More than one-in-10 nearly new used cars are now more expensive than their brand new equivalents as limited supplies and soaring demand delivered an 18.6% year-on-year rise in values.
Data published by Auto Trader today (September 17) indicated that car manufacturing issues triggered by the scarcity of parts including semiconductor microchips contributed to a 13.3% reduction in vehicle supply last week versus 2019.
Soaring consumer demand has seen car buyers turn to used cars as an alternative to avoid lengthy lead times, meaning that over 11% of the nearly new cars available in the market – those up to 12 months old – are now more expensive than their brand-new equivalents.
Auto Trader’s market report said: “This unheard-of situation has accelerated from around 4% at the start of the year, and 6% in April.
“However, for a handful of brands, including Mercedes-Benz (29%), Peugeot (24%), Lexus (22%), Dacia (21%) and Citroen (20%), over 20% of their respective nearly new stock is currently priced above new, whilst Land Rover and Subaru have 30%, highlighting both continuing strong demand for these products as well as the tightness of their new car supply situation.”
Market forces have seen car retailers struggle to source stock, but also realise impressive margins and an accelerated stock turn.
Despite an 18.6% year-on-year rise in the value of the average vehicle last week – to £17,754 – the average used car advertised on Auto Trader took just 24 days to leave a dealer’s forecourt last week.
The figure is 11% faster than the average August stock turn.
Auto Trader’s data and insights director, Richard Walker, suggested that the buoyant market was set to stay, in spite of headwinds including soaring inflation and an end to the UK Government’s Coronavirus Job Retention Scheme (CJRS).
He said: “After months of continued acceleration, we’re seeing yet another record set for price growth rates fuelled by the unprecedented levels of consumer demand in the market.
“And whilst inflation, tax rises and the end of furlough do present potential future risks, there are a number of factors which give us confidence, not least the growth in motor transport levels, solid household finances, consumer confidence, and the increased appetite for car ownership seen in particular by the increasing mix of younger car buyers.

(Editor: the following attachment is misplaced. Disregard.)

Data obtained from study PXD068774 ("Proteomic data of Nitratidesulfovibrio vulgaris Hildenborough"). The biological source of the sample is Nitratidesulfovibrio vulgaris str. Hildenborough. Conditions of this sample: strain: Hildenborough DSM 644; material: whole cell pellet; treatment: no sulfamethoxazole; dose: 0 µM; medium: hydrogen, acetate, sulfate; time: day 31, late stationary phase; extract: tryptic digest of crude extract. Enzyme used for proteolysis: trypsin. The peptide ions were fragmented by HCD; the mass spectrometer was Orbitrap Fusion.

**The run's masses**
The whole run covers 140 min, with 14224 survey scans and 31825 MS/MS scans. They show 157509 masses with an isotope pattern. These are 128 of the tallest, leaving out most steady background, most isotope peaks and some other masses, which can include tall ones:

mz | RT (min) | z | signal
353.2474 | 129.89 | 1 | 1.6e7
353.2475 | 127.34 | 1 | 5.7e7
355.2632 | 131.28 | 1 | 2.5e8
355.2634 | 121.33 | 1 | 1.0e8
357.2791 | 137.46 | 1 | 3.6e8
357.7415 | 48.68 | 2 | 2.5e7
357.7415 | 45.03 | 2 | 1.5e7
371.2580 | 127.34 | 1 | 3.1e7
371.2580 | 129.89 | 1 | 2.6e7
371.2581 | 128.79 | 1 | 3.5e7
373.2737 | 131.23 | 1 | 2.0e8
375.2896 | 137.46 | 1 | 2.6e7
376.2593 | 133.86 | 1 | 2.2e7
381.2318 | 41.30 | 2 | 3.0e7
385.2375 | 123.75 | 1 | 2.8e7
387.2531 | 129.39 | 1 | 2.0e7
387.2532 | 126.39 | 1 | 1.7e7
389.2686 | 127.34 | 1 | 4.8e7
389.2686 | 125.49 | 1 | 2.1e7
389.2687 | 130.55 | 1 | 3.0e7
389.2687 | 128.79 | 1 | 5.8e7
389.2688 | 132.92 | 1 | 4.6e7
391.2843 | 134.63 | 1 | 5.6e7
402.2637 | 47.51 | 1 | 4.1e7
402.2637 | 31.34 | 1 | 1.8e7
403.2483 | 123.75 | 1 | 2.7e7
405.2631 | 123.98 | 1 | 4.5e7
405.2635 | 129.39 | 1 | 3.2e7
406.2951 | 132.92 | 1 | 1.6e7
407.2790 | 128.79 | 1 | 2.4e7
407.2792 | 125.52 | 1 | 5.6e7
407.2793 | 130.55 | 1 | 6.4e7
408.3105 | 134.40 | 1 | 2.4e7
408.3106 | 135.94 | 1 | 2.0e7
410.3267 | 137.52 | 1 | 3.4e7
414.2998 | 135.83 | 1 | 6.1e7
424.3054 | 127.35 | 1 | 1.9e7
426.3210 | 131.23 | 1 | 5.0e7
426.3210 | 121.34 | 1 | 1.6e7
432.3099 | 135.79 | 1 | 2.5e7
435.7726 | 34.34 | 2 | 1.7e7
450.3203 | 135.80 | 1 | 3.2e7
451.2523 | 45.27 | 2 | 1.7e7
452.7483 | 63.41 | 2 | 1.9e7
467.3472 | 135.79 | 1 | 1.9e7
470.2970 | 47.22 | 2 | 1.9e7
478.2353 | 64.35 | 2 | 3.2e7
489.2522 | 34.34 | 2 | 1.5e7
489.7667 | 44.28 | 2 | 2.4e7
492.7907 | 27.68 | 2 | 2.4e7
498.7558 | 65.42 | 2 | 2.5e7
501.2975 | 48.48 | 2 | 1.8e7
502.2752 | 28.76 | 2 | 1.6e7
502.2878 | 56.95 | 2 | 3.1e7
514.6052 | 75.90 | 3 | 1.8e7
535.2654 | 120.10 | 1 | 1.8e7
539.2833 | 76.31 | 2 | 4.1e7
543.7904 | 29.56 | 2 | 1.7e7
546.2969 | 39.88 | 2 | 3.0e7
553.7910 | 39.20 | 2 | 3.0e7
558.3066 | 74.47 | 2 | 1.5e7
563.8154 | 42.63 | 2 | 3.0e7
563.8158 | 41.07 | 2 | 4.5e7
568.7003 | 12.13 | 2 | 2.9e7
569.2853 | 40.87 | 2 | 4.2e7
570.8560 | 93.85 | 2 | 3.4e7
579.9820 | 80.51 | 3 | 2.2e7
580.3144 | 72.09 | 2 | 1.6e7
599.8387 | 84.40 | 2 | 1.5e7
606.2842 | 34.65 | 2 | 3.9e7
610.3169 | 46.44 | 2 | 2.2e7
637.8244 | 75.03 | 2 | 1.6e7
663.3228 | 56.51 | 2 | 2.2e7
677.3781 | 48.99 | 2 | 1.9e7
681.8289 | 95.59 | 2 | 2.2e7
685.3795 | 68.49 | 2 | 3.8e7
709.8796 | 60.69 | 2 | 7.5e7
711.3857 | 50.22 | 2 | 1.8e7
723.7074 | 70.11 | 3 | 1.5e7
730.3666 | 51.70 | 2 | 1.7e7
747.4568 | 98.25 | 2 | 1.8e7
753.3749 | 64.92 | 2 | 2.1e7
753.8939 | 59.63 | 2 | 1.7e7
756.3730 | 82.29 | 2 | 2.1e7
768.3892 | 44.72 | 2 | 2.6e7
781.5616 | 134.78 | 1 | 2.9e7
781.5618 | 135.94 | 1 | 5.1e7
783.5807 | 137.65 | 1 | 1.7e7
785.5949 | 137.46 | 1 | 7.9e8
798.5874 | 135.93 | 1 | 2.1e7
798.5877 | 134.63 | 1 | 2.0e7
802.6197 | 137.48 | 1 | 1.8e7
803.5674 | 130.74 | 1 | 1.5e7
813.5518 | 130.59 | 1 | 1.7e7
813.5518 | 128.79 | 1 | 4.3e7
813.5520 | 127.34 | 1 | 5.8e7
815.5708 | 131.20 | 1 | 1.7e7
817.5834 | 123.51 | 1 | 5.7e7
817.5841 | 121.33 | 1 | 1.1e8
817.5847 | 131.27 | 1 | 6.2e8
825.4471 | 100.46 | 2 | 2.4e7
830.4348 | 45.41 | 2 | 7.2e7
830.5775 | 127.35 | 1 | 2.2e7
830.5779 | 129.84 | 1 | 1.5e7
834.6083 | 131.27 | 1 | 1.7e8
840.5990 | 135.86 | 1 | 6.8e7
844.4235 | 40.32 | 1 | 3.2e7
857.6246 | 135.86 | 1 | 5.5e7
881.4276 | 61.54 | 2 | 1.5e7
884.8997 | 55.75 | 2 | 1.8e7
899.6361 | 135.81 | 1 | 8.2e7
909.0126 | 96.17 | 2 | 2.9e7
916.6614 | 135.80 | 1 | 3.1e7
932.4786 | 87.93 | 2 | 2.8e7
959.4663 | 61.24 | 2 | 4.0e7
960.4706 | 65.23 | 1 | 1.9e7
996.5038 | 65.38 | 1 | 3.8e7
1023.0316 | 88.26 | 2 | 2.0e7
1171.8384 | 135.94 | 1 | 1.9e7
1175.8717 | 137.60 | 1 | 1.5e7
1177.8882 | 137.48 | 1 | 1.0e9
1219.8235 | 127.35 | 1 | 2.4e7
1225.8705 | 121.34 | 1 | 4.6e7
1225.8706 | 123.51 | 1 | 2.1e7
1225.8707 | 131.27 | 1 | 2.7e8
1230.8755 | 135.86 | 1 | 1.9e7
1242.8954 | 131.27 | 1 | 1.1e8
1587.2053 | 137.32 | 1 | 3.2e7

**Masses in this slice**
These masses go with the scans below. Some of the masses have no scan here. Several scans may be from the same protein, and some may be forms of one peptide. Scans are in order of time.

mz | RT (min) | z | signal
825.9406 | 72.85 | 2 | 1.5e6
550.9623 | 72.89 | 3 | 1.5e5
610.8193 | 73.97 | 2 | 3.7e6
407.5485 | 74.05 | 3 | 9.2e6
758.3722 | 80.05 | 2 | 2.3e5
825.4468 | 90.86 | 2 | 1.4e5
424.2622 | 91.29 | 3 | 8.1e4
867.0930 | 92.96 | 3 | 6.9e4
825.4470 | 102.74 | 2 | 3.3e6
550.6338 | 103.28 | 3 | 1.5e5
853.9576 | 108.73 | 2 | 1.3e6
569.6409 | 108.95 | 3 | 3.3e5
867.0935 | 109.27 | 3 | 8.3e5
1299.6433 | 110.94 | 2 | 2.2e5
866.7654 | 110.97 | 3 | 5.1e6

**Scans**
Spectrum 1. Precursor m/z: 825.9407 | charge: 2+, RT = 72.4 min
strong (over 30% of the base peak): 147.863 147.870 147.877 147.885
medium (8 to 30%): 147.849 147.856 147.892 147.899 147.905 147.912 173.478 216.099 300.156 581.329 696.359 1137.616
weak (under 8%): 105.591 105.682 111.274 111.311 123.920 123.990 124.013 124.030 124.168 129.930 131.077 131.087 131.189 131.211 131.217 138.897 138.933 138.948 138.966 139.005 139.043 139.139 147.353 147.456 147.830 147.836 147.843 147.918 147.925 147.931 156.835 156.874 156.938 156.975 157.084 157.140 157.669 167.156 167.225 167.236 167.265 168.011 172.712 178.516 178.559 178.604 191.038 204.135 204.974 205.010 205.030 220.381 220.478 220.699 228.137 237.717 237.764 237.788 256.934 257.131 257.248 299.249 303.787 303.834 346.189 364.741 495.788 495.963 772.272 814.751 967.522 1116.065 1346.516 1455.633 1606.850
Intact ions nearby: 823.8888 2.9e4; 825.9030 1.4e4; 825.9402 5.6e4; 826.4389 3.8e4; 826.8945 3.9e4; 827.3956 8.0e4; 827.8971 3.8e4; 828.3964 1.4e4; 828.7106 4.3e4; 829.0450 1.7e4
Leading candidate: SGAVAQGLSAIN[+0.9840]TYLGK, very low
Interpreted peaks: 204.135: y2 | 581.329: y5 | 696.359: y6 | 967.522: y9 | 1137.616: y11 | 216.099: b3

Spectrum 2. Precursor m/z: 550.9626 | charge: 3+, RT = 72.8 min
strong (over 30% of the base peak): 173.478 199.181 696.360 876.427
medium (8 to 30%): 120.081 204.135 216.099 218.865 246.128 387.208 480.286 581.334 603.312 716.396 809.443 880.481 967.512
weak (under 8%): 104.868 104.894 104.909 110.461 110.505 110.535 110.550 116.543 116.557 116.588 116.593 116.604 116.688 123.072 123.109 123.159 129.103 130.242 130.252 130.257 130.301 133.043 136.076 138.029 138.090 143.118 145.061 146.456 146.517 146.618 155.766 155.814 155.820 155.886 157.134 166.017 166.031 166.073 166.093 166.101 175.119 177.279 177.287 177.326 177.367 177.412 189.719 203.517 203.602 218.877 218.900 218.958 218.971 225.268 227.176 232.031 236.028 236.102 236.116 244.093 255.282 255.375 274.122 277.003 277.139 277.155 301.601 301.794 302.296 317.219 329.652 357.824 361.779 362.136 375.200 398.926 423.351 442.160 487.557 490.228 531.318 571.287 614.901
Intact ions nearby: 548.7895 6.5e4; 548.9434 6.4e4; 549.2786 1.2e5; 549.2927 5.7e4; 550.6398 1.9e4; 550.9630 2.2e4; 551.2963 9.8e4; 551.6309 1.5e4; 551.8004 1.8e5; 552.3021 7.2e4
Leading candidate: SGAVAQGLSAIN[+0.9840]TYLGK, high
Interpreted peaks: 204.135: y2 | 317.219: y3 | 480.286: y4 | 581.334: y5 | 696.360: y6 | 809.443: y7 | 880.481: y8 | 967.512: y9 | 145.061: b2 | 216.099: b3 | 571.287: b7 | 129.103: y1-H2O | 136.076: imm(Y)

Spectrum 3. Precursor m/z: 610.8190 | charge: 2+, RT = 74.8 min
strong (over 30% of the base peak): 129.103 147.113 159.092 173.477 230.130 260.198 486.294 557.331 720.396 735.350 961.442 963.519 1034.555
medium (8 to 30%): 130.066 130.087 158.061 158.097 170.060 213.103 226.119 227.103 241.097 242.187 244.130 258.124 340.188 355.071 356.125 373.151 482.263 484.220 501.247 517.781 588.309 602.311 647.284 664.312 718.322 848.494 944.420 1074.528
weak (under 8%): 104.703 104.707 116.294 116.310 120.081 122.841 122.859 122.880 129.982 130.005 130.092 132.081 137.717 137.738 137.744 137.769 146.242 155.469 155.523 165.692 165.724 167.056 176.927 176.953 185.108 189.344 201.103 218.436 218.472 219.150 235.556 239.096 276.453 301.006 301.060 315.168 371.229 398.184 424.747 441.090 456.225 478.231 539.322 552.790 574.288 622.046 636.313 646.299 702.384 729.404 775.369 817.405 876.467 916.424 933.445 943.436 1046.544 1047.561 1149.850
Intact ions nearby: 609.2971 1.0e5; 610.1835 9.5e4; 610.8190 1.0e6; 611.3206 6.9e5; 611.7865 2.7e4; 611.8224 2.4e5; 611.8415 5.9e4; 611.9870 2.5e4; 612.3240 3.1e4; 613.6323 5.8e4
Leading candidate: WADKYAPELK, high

“This, coupled with the ongoing supply challenges in both new and used cars, means that we don’t see any reason for this growth to ease significantly anytime soon.”
One said: “With consumer demand where it is, and limited supply also having an impact on prices, I think strong demand and margins will continue right up until the point where we see the return of new car deliveries at a reasonable scale. The, we’ll be able to benefit from an increase in new car sales. I’m very positive.”
Another said: “If you can’t make money from used cars in this climate you definitely should not be in the trade.”
Auto Trader said that last week’s used car value growth represented a three-fold increase on the 5.7% YoY recorded during the week of April 12, when forecourts in England reopened following the COVID-19 lockdown.
While limited supply continues to bolster prices, Auto Trader said that consumer demand was also buoyant.
Its Market Insight tool showed a 22.5% uplift in demand (based on searches and advert views on Auto Trader) last week, when compared to the same period in 2019.
This growth is reflected in the more than 15.5 million cross platform visits to Auto Trader last week, it said, marking “a massive” 33% increase on 2019.
In response to the heightened demand, fewer dealers are adjusting prices on fewer vehicles, Auto Traders said, with prices being adjusted up, rather than down.
Of the 2,225 retailers who made daily price adjustments last week (329 fewer than in the same period in 2019), the average price adjustment was an increase of £39.
This time two years ago, retailers were making an average reduction of £334.
On average, franchise retailers increased prices across their forecourts by £81 last week, whilst independent retailers increased by an average of £15.